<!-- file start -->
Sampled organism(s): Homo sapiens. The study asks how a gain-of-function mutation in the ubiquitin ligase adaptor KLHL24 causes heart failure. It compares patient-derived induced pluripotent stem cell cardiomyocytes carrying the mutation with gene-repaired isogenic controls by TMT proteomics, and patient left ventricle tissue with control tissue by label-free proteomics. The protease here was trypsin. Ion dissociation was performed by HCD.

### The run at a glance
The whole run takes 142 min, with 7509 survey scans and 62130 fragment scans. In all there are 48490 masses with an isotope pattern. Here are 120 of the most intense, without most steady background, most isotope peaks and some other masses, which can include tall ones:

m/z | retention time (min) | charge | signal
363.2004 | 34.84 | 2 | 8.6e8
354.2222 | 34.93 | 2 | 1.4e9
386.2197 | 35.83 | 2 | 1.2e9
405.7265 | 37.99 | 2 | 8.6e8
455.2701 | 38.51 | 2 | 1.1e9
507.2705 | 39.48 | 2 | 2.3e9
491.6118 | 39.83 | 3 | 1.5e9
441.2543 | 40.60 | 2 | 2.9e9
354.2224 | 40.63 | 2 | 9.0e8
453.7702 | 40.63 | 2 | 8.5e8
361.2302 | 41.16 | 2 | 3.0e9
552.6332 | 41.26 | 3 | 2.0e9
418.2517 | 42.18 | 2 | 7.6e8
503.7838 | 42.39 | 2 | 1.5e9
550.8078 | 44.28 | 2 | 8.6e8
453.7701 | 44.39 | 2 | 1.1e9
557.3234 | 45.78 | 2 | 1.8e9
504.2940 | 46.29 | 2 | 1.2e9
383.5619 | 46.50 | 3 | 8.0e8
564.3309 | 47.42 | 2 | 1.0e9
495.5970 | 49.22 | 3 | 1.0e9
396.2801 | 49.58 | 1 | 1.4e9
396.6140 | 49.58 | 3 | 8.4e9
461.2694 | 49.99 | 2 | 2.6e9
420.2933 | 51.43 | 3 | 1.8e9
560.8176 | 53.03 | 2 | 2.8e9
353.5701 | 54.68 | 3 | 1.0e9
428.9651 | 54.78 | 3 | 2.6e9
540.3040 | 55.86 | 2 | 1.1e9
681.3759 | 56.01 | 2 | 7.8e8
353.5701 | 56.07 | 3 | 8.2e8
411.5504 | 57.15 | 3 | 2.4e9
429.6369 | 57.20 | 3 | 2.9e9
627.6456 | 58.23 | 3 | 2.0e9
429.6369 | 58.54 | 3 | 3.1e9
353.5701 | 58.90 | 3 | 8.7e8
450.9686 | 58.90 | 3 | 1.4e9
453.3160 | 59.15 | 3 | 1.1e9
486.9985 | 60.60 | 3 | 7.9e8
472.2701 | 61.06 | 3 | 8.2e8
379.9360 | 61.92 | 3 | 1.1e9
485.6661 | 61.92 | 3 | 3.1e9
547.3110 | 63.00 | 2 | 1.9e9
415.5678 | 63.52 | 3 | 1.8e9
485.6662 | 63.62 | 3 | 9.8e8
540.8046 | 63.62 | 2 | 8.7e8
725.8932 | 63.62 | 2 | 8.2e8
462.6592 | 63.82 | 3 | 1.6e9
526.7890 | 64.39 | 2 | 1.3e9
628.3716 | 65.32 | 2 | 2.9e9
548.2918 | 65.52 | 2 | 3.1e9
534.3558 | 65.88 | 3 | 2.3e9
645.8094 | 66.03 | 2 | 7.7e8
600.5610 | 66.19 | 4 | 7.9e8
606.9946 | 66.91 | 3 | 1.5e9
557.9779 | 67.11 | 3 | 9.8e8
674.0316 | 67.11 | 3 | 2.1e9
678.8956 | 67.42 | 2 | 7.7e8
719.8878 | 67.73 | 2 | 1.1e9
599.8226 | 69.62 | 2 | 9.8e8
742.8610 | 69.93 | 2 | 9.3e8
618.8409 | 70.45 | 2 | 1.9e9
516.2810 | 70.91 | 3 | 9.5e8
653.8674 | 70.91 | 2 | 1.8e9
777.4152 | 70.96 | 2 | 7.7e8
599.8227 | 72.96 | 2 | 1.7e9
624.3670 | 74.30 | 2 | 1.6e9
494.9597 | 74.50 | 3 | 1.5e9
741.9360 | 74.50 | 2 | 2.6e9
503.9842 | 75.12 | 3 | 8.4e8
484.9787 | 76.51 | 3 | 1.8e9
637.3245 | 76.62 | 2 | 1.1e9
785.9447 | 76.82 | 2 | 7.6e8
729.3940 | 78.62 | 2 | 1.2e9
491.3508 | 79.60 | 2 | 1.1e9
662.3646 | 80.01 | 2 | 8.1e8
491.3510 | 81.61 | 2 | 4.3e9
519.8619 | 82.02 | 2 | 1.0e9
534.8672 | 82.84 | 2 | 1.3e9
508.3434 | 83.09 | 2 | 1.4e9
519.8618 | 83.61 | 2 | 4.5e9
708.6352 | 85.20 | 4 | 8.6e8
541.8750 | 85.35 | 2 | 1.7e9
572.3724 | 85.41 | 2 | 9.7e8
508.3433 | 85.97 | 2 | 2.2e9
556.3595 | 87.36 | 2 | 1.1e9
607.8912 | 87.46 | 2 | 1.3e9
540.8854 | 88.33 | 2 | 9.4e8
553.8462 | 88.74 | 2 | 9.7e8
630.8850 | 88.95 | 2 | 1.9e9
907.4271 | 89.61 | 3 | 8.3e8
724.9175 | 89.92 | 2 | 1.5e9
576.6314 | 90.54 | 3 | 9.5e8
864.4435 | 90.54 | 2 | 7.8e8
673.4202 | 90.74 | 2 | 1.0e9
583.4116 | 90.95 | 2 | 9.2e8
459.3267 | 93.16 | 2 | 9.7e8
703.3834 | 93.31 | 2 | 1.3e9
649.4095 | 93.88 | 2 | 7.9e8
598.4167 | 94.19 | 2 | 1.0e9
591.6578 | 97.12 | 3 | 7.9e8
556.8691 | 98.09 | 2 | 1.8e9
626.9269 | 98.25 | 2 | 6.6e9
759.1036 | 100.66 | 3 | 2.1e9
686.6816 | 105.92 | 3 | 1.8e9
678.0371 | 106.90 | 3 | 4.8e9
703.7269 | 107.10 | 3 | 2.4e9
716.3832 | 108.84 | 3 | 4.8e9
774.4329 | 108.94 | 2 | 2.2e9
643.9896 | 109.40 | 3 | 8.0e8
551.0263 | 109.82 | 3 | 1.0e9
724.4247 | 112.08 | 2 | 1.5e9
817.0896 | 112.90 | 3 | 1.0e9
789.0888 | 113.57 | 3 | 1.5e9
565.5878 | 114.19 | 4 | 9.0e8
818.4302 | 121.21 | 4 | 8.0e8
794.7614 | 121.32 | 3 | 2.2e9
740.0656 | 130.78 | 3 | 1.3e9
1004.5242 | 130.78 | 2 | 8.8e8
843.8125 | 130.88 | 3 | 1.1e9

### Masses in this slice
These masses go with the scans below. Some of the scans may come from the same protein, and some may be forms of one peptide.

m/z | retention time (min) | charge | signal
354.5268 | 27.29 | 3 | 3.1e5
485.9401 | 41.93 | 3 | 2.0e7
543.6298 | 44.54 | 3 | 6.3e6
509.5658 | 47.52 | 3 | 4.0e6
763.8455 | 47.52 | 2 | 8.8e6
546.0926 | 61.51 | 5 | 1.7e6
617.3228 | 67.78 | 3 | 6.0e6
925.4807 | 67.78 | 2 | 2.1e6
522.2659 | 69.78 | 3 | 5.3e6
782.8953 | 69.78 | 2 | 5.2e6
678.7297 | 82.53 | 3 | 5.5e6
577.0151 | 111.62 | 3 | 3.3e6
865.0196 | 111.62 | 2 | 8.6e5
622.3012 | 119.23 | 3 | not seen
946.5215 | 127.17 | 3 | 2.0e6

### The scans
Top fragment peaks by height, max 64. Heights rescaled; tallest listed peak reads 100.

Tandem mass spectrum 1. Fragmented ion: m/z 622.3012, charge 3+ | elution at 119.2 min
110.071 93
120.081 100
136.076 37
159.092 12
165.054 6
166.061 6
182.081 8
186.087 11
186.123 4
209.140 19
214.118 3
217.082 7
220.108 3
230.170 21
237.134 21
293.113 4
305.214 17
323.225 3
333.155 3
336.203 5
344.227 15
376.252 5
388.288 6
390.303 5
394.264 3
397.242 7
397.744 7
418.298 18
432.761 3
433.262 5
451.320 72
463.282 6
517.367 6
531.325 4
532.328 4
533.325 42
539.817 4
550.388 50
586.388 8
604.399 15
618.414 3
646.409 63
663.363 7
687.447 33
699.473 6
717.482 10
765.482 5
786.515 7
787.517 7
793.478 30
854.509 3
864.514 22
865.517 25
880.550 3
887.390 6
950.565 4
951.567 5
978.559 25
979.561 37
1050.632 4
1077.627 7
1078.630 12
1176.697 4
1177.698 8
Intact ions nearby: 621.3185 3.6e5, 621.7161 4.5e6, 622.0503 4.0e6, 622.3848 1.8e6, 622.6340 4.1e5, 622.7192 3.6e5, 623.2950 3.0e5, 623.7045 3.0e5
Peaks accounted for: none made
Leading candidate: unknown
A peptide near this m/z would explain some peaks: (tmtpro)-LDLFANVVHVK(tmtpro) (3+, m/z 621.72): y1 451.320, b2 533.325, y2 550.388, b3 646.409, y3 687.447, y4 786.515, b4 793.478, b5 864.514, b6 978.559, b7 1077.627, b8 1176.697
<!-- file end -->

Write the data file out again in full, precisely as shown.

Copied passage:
Sampled organism(s): Homo sapiens. The study asks how a gain-of-function mutation in the ubiquitin ligase adaptor KLHL24 causes heart failure. It compares patient-derived induced pluripotent stem cell cardiomyocytes carrying the mutation with gene-repaired isogenic controls by TMT proteomics, and patient left ventricle tissue with control tissue by label-free proteomics. The protease here was trypsin. Ion dissociation was performed by HCD.

### The run at a glance
The whole run takes 142 min, with 7509 survey scans and 62130 fragment scans. In all there are 48490 masses with an isotope pattern. Here are 120 of the most intense, without most steady background, most isotope peaks and some other masses, which can include tall ones:

m/z | retention time (min) | charge | signal
363.2004 | 34.84 | 2 | 8.6e8
354.2222 | 34.93 | 2 | 1.4e9
386.2197 | 35.83 | 2 | 1.2e9
405.7265 | 37.99 | 2 | 8.6e8
455.2701 | 38.51 | 2 | 1.1e9
507.2705 | 39.48 | 2 | 2.3e9
491.6118 | 39.83 | 3 | 1.5e9
441.2543 | 40.60 | 2 | 2.9e9
354.2224 | 40.63 | 2 | 9.0e8
453.7702 | 40.63 | 2 | 8.5e8
361.2302 | 41.16 | 2 | 3.0e9
552.6332 | 41.26 | 3 | 2.0e9
418.2517 | 42.18 | 2 | 7.6e8
503.7838 | 42.39 | 2 | 1.5e9
550.8078 | 44.28 | 2 | 8.6e8
453.7701 | 44.39 | 2 | 1.1e9
557.3234 | 45.78 | 2 | 1.8e9
504.2940 | 46.29 | 2 | 1.2e9
383.5619 | 46.50 | 3 | 8.0e8
564.3309 | 47.42 | 2 | 1.0e9
495.5970 | 49.22 | 3 | 1.0e9
396.2801 | 49.58 | 1 | 1.4e9
396.6140 | 49.58 | 3 | 8.4e9
461.2694 | 49.99 | 2 | 2.6e9
420.2933 | 51.43 | 3 | 1.8e9
560.8176 | 53.03 | 2 | 2.8e9
353.5701 | 54.68 | 3 | 1.0e9
428.9651 | 54.78 | 3 | 2.6e9
540.3040 | 55.86 | 2 | 1.1e9
681.3759 | 56.01 | 2 | 7.8e8
353.5701 | 56.07 | 3 | 8.2e8
411.5504 | 57.15 | 3 | 2.4e9
429.6369 | 57.20 | 3 | 2.9e9
627.6456 | 58.23 | 3 | 2.0e9
429.6369 | 58.54 | 3 | 3.1e9
353.5701 | 58.90 | 3 | 8.7e8
450.9686 | 58.90 | 3 | 1.4e9
453.3160 | 59.15 | 3 | 1.1e9
486.9985 | 60.60 | 3 | 7.9e8
472.2701 | 61.06 | 3 | 8.2e8
379.9360 | 61.92 | 3 | 1.1e9
485.6661 | 61.92 | 3 | 3.1e9
547.3110 | 63.00 | 2 | 1.9e9
415.5678 | 63.52 | 3 | 1.8e9
485.6662 | 63.62 | 3 | 9.8e8
540.8046 | 63.62 | 2 | 8.7e8
725.8932 | 63.62 | 2 | 8.2e8
462.6592 | 63.82 | 3 | 1.6e9
526.7890 | 64.39 | 2 | 1.3e9
628.3716 | 65.32 | 2 | 2.9e9
548.2918 | 65.52 | 2 | 3.1e9
534.3558 | 65.88 | 3 | 2.3e9
645.8094 | 66.03 | 2 | 7.7e8
600.5610 | 66.19 | 4 | 7.9e8
606.9946 | 66.91 | 3 | 1.5e9
557.9779 | 67.11 | 3 | 9.8e8
674.0316 | 67.11 | 3 | 2.1e9
678.8956 | 67.42 | 2 | 7.7e8
719.8878 | 67.73 | 2 | 1.1e9
599.8226 | 69.62 | 2 | 9.8e8
742.8610 | 69.93 | 2 | 9.3e8
618.8409 | 70.45 | 2 | 1.9e9
516.2810 | 70.91 | 3 | 9.5e8
653.8674 | 70.91 | 2 | 1.8e9
777.4152 | 70.96 | 2 | 7.7e8
599.8227 | 72.96 | 2 | 1.7e9
624.3670 | 74.30 | 2 | 1.6e9
494.9597 | 74.50 | 3 | 1.5e9
741.9360 | 74.50 | 2 | 2.6e9
503.9842 | 75.12 | 3 | 8.4e8
484.9787 | 76.51 | 3 | 1.8e9
637.3245 | 76.62 | 2 | 1.1e9
785.9447 | 76.82 | 2 | 7.6e8
729.3940 | 78.62 | 2 | 1.2e9
491.3508 | 79.60 | 2 | 1.1e9
662.3646 | 80.01 | 2 | 8.1e8
491.3510 | 81.61 | 2 | 4.3e9
519.8619 | 82.02 | 2 | 1.0e9
534.8672 | 82.84 | 2 | 1.3e9
508.3434 | 83.09 | 2 | 1.4e9
519.8618 | 83.61 | 2 | 4.5e9
708.6352 | 85.20 | 4 | 8.6e8
541.8750 | 85.35 | 2 | 1.7e9
572.3724 | 85.41 | 2 | 9.7e8
508.3433 | 85.97 | 2 | 2.2e9
556.3595 | 87.36 | 2 | 1.1e9
607.8912 | 87.46 | 2 | 1.3e9
540.8854 | 88.33 | 2 | 9.4e8
553.8462 | 88.74 | 2 | 9.7e8
630.8850 | 88.95 | 2 | 1.9e9
907.4271 | 89.61 | 3 | 8.3e8
724.9175 | 89.92 | 2 | 1.5e9
576.6314 | 90.54 | 3 | 9.5e8
864.4435 | 90.54 | 2 | 7.8e8
673.4202 | 90.74 | 2 | 1.0e9
583.4116 | 90.95 | 2 | 9.2e8
459.3267 | 93.16 | 2 | 9.7e8
703.3834 | 93.31 | 2 | 1.3e9
649.4095 | 93.88 | 2 | 7.9e8
598.4167 | 94.19 | 2 | 1.0e9
591.6578 | 97.12 | 3 | 7.9e8
556.8691 | 98.09 | 2 | 1.8e9
626.9269 | 98.25 | 2 | 6.6e9
759.1036 | 100.66 | 3 | 2.1e9
686.6816 | 105.92 | 3 | 1.8e9
678.0371 | 106.90 | 3 | 4.8e9
703.7269 | 107.10 | 3 | 2.4e9
716.3832 | 108.84 | 3 | 4.8e9
774.4329 | 108.94 | 2 | 2.2e9
643.9896 | 109.40 | 3 | 8.0e8
551.0263 | 109.82 | 3 | 1.0e9
724.4247 | 112.08 | 2 | 1.5e9
817.0896 | 112.90 | 3 | 1.0e9
789.0888 | 113.57 | 3 | 1.5e9
565.5878 | 114.19 | 4 | 9.0e8
818.4302 | 121.21 | 4 | 8.0e8
794.7614 | 121.32 | 3 | 2.2e9
740.0656 | 130.78 | 3 | 1.3e9
1004.5242 | 130.78 | 2 | 8.8e8
843.8125 | 130.88 | 3 | 1.1e9

### Masses in this slice
These masses go with the scans below. Some of the scans may come from the same protein, and some may be forms of one peptide.

m/z | retention time (min) | charge | signal
354.5268 | 27.29 | 3 | 3.1e5
485.9401 | 41.93 | 3 | 2.0e7
543.6298 | 44.54 | 3 | 6.3e6
509.5658 | 47.52 | 3 | 4.0e6
763.8455 | 47.52 | 2 | 8.8e6
546.0926 | 61.51 | 5 | 1.7e6
617.3228 | 67.78 | 3 | 6.0e6
925.4807 | 67.78 | 2 | 2.1e6
522.2659 | 69.78 | 3 | 5.3e6
782.8953 | 69.78 | 2 | 5.2e6
678.7297 | 82.53 | 3 | 5.5e6
577.0151 | 111.62 | 3 | 3.3e6
865.0196 | 111.62 | 2 | 8.6e5
622.3012 | 119.23 | 3 | not seen
946.5215 | 127.17 | 3 | 2.0e6

### The scans
Top fragment peaks by height, max 64. Heights rescaled; tallest listed peak reads 100.

Tandem mass spectrum 1. Fragmented ion: m/z 622.3012, charge 3+ | elution at 119.2 min
110.071 93
120.081 100
136.076 37
159.092 12
165.054 6
166.061 6
182.081 8
186.087 11
186.123 4
209.140 19
214.118 3
217.082 7
220.108 3
230.170 21
237.134 21
293.113 4
305.214 17
323.225 3
333.155 3
336.203 5
344.227 15
376.252 5
388.288 6
390.303 5
394.264 3
397.242 7
397.744 7
418.298 18
432.761 3
433.262 5
451.320 72
463.282 6
517.367 6
531.325 4
532.328 4
533.325 42
539.817 4
550.388 50
586.388 8
604.399 15
618.414 3
646.409 63
663.363 7
687.447 33
699.473 6
717.482 10
765.482 5
786.515 7
787.517 7
793.478 30
854.509 3
864.514 22
865.517 25
880.550 3
887.390 6
950.565 4
951.567 5
978.559 25
979.561 37
1050.632 4
1077.627 7
1078.630 12
1176.697 4
1177.698 8
Intact ions nearby: 621.3185 3.6e5, 621.7161 4.5e6, 622.0503 4.0e6, 622.3848 1.8e6, 622.6340 4.1e5, 622.7192 3.6e5, 623.2950 3.0e5, 623.7045 3.0e5
Peaks accounted for: none made
Leading candidate: unknown
A peptide near this m/z would explain some peaks: (tmtpro)-LDLFANVVHVK(tmtpro) (3+, m/z 621.72): y1 451.320, b2 533.325, y2 550.388, b3 646.409, y3 687.447, y4 786.515, b4 793.478, b5 864.514, b6 978.559, b7 1077.627, b8 1176.697